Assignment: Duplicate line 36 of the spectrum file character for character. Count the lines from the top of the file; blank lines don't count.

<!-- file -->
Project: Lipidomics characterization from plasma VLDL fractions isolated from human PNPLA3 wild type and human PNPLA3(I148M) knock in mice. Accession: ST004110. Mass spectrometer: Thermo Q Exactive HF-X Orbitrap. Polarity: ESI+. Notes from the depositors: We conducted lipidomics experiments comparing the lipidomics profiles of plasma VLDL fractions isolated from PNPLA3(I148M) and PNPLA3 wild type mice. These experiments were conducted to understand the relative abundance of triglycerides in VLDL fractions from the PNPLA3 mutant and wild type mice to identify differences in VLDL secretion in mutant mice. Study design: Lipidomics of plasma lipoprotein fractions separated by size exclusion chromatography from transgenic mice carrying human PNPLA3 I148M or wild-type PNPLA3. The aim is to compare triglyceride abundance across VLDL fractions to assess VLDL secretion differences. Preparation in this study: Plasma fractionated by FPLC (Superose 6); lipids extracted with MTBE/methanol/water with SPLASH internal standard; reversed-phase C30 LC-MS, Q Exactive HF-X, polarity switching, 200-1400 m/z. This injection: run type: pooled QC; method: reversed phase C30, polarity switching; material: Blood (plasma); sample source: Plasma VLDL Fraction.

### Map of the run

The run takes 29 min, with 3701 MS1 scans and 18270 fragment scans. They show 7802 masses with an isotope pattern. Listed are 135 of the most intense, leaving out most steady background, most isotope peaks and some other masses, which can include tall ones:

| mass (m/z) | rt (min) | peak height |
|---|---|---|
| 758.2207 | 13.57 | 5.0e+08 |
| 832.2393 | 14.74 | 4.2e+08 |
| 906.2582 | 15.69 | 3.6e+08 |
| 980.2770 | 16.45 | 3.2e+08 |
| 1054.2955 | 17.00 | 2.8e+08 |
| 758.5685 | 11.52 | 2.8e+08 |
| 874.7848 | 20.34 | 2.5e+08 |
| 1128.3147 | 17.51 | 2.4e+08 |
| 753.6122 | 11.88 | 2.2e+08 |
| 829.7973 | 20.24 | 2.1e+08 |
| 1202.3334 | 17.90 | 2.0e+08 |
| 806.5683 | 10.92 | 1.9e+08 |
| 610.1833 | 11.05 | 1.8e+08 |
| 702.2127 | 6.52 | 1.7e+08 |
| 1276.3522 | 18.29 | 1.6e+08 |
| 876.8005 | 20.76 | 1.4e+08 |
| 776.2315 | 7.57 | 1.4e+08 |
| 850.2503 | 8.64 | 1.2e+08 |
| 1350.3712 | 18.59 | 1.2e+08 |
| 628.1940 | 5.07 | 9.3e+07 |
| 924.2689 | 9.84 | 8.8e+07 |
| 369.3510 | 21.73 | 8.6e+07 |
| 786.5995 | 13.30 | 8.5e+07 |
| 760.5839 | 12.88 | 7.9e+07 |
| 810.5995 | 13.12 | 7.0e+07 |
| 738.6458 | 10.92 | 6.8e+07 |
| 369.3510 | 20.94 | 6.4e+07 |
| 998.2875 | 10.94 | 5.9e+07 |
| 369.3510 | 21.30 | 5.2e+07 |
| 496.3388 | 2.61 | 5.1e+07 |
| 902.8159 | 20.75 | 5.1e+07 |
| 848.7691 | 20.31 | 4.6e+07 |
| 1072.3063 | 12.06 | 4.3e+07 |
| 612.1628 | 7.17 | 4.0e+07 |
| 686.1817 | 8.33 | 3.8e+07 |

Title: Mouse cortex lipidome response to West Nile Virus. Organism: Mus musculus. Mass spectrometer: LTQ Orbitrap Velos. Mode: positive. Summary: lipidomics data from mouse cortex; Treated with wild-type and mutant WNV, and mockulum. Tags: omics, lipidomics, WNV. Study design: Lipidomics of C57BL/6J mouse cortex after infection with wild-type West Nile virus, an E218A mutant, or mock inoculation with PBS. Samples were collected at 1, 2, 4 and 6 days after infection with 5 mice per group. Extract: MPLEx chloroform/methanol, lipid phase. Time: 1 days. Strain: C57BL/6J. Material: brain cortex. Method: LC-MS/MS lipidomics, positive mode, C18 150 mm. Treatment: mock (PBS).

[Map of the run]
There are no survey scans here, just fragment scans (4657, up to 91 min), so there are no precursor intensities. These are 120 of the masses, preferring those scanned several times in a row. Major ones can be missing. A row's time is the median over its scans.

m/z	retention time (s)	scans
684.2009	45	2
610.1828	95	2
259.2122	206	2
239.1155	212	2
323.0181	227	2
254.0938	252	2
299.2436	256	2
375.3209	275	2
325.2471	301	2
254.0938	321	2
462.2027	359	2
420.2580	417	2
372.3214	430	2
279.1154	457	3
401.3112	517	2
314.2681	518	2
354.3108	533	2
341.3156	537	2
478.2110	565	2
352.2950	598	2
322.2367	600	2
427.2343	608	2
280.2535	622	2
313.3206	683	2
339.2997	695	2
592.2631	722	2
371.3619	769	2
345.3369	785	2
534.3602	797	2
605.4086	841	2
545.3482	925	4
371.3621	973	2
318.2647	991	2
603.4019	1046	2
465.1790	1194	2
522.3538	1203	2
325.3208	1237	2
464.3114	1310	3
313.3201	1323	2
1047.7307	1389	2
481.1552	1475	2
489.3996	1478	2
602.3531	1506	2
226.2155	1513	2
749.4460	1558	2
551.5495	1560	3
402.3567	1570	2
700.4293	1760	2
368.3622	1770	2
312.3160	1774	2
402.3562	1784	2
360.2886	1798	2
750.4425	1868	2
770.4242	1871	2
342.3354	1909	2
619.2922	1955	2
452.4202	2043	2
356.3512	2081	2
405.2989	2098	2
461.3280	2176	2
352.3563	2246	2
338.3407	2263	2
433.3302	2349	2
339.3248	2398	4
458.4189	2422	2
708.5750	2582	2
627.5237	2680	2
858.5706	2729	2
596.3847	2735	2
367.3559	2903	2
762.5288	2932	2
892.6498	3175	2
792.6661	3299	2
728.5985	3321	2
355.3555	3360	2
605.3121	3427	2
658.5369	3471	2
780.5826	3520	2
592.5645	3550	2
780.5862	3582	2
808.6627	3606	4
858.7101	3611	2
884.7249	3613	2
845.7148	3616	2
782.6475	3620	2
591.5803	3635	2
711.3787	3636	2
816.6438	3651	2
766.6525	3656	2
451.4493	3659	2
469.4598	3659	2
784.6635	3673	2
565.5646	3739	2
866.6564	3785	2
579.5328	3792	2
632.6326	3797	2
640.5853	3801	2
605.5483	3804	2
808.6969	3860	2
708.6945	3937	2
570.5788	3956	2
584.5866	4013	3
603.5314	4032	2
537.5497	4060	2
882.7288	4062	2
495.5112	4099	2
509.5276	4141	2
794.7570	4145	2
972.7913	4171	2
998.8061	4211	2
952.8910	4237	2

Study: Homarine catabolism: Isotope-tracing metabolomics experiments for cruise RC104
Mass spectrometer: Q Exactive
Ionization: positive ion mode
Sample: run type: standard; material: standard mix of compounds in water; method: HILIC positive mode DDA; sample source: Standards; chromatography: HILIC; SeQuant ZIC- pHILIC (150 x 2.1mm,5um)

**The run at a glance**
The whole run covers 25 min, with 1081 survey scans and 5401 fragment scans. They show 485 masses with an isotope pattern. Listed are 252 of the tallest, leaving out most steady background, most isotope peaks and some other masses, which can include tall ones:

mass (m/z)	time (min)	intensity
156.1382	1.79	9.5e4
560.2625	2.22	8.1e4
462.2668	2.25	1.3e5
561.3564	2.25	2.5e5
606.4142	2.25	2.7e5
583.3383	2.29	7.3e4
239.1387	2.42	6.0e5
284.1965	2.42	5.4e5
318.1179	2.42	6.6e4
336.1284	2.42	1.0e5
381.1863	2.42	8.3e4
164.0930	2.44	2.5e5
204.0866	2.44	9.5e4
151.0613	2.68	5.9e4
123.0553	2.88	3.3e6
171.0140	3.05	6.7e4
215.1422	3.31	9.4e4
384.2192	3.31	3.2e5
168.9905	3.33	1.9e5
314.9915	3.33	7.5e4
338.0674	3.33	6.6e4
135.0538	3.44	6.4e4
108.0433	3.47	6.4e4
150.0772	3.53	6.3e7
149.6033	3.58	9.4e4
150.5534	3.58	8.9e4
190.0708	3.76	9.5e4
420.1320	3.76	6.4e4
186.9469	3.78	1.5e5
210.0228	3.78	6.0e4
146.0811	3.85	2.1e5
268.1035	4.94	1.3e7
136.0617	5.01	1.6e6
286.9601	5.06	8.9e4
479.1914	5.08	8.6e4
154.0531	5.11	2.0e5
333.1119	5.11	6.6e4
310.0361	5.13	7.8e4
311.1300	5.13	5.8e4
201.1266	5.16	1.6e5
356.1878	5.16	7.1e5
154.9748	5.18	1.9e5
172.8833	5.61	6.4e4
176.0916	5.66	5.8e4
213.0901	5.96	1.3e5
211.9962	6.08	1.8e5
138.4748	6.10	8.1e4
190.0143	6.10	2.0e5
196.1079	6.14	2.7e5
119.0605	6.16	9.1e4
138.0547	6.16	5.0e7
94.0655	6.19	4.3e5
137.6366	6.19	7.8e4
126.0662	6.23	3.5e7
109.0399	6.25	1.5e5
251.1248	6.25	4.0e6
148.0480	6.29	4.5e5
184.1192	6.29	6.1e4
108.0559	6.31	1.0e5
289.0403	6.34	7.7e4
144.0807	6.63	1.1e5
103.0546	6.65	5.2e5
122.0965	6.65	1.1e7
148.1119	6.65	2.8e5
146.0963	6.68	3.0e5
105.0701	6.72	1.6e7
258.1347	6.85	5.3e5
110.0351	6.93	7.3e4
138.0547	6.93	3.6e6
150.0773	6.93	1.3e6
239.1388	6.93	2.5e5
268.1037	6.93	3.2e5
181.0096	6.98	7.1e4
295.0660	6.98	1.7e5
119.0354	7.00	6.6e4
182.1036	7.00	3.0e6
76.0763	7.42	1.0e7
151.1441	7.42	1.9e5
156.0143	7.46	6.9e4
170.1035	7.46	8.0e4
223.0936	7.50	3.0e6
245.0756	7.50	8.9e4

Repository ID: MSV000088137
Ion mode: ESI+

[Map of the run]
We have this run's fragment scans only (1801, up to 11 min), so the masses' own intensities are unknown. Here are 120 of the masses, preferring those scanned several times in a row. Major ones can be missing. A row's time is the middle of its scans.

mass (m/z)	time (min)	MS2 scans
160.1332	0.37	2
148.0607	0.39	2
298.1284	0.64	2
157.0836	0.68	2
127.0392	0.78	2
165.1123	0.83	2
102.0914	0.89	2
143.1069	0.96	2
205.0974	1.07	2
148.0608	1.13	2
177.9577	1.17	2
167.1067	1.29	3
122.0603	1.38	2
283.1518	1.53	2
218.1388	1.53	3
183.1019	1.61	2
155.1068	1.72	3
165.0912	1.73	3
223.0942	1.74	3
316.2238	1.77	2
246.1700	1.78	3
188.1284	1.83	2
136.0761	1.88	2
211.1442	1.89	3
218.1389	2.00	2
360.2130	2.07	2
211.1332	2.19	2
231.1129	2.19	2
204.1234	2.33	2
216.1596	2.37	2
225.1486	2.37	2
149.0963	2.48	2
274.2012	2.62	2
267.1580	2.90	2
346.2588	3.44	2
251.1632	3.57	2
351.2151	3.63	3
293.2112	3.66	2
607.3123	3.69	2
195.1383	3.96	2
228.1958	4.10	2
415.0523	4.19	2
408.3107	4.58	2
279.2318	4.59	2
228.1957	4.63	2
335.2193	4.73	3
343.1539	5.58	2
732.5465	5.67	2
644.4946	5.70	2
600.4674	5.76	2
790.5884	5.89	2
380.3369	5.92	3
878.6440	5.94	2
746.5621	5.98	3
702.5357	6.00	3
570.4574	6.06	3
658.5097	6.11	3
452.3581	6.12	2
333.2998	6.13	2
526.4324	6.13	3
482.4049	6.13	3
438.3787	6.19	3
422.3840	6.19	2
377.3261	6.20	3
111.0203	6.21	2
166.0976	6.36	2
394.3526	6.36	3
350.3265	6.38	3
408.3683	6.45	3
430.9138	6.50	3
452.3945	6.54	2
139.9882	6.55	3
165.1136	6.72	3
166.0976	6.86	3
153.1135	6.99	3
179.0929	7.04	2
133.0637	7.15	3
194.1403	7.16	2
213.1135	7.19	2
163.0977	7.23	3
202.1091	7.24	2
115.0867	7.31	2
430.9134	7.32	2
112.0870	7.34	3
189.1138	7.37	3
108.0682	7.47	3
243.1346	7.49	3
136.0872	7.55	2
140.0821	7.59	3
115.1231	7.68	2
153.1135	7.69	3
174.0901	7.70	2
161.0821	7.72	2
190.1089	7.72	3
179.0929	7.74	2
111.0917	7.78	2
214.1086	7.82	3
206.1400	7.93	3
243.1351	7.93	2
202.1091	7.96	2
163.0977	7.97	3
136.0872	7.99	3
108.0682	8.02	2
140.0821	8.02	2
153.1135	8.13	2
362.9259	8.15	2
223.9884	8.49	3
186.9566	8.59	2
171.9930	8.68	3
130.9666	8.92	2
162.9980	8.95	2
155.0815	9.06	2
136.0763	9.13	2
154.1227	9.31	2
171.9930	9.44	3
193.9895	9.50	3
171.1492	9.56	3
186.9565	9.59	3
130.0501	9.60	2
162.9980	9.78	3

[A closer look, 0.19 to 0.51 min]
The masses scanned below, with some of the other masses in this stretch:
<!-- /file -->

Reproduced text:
| 902.8159 | 20.75 | 5.1e+07 |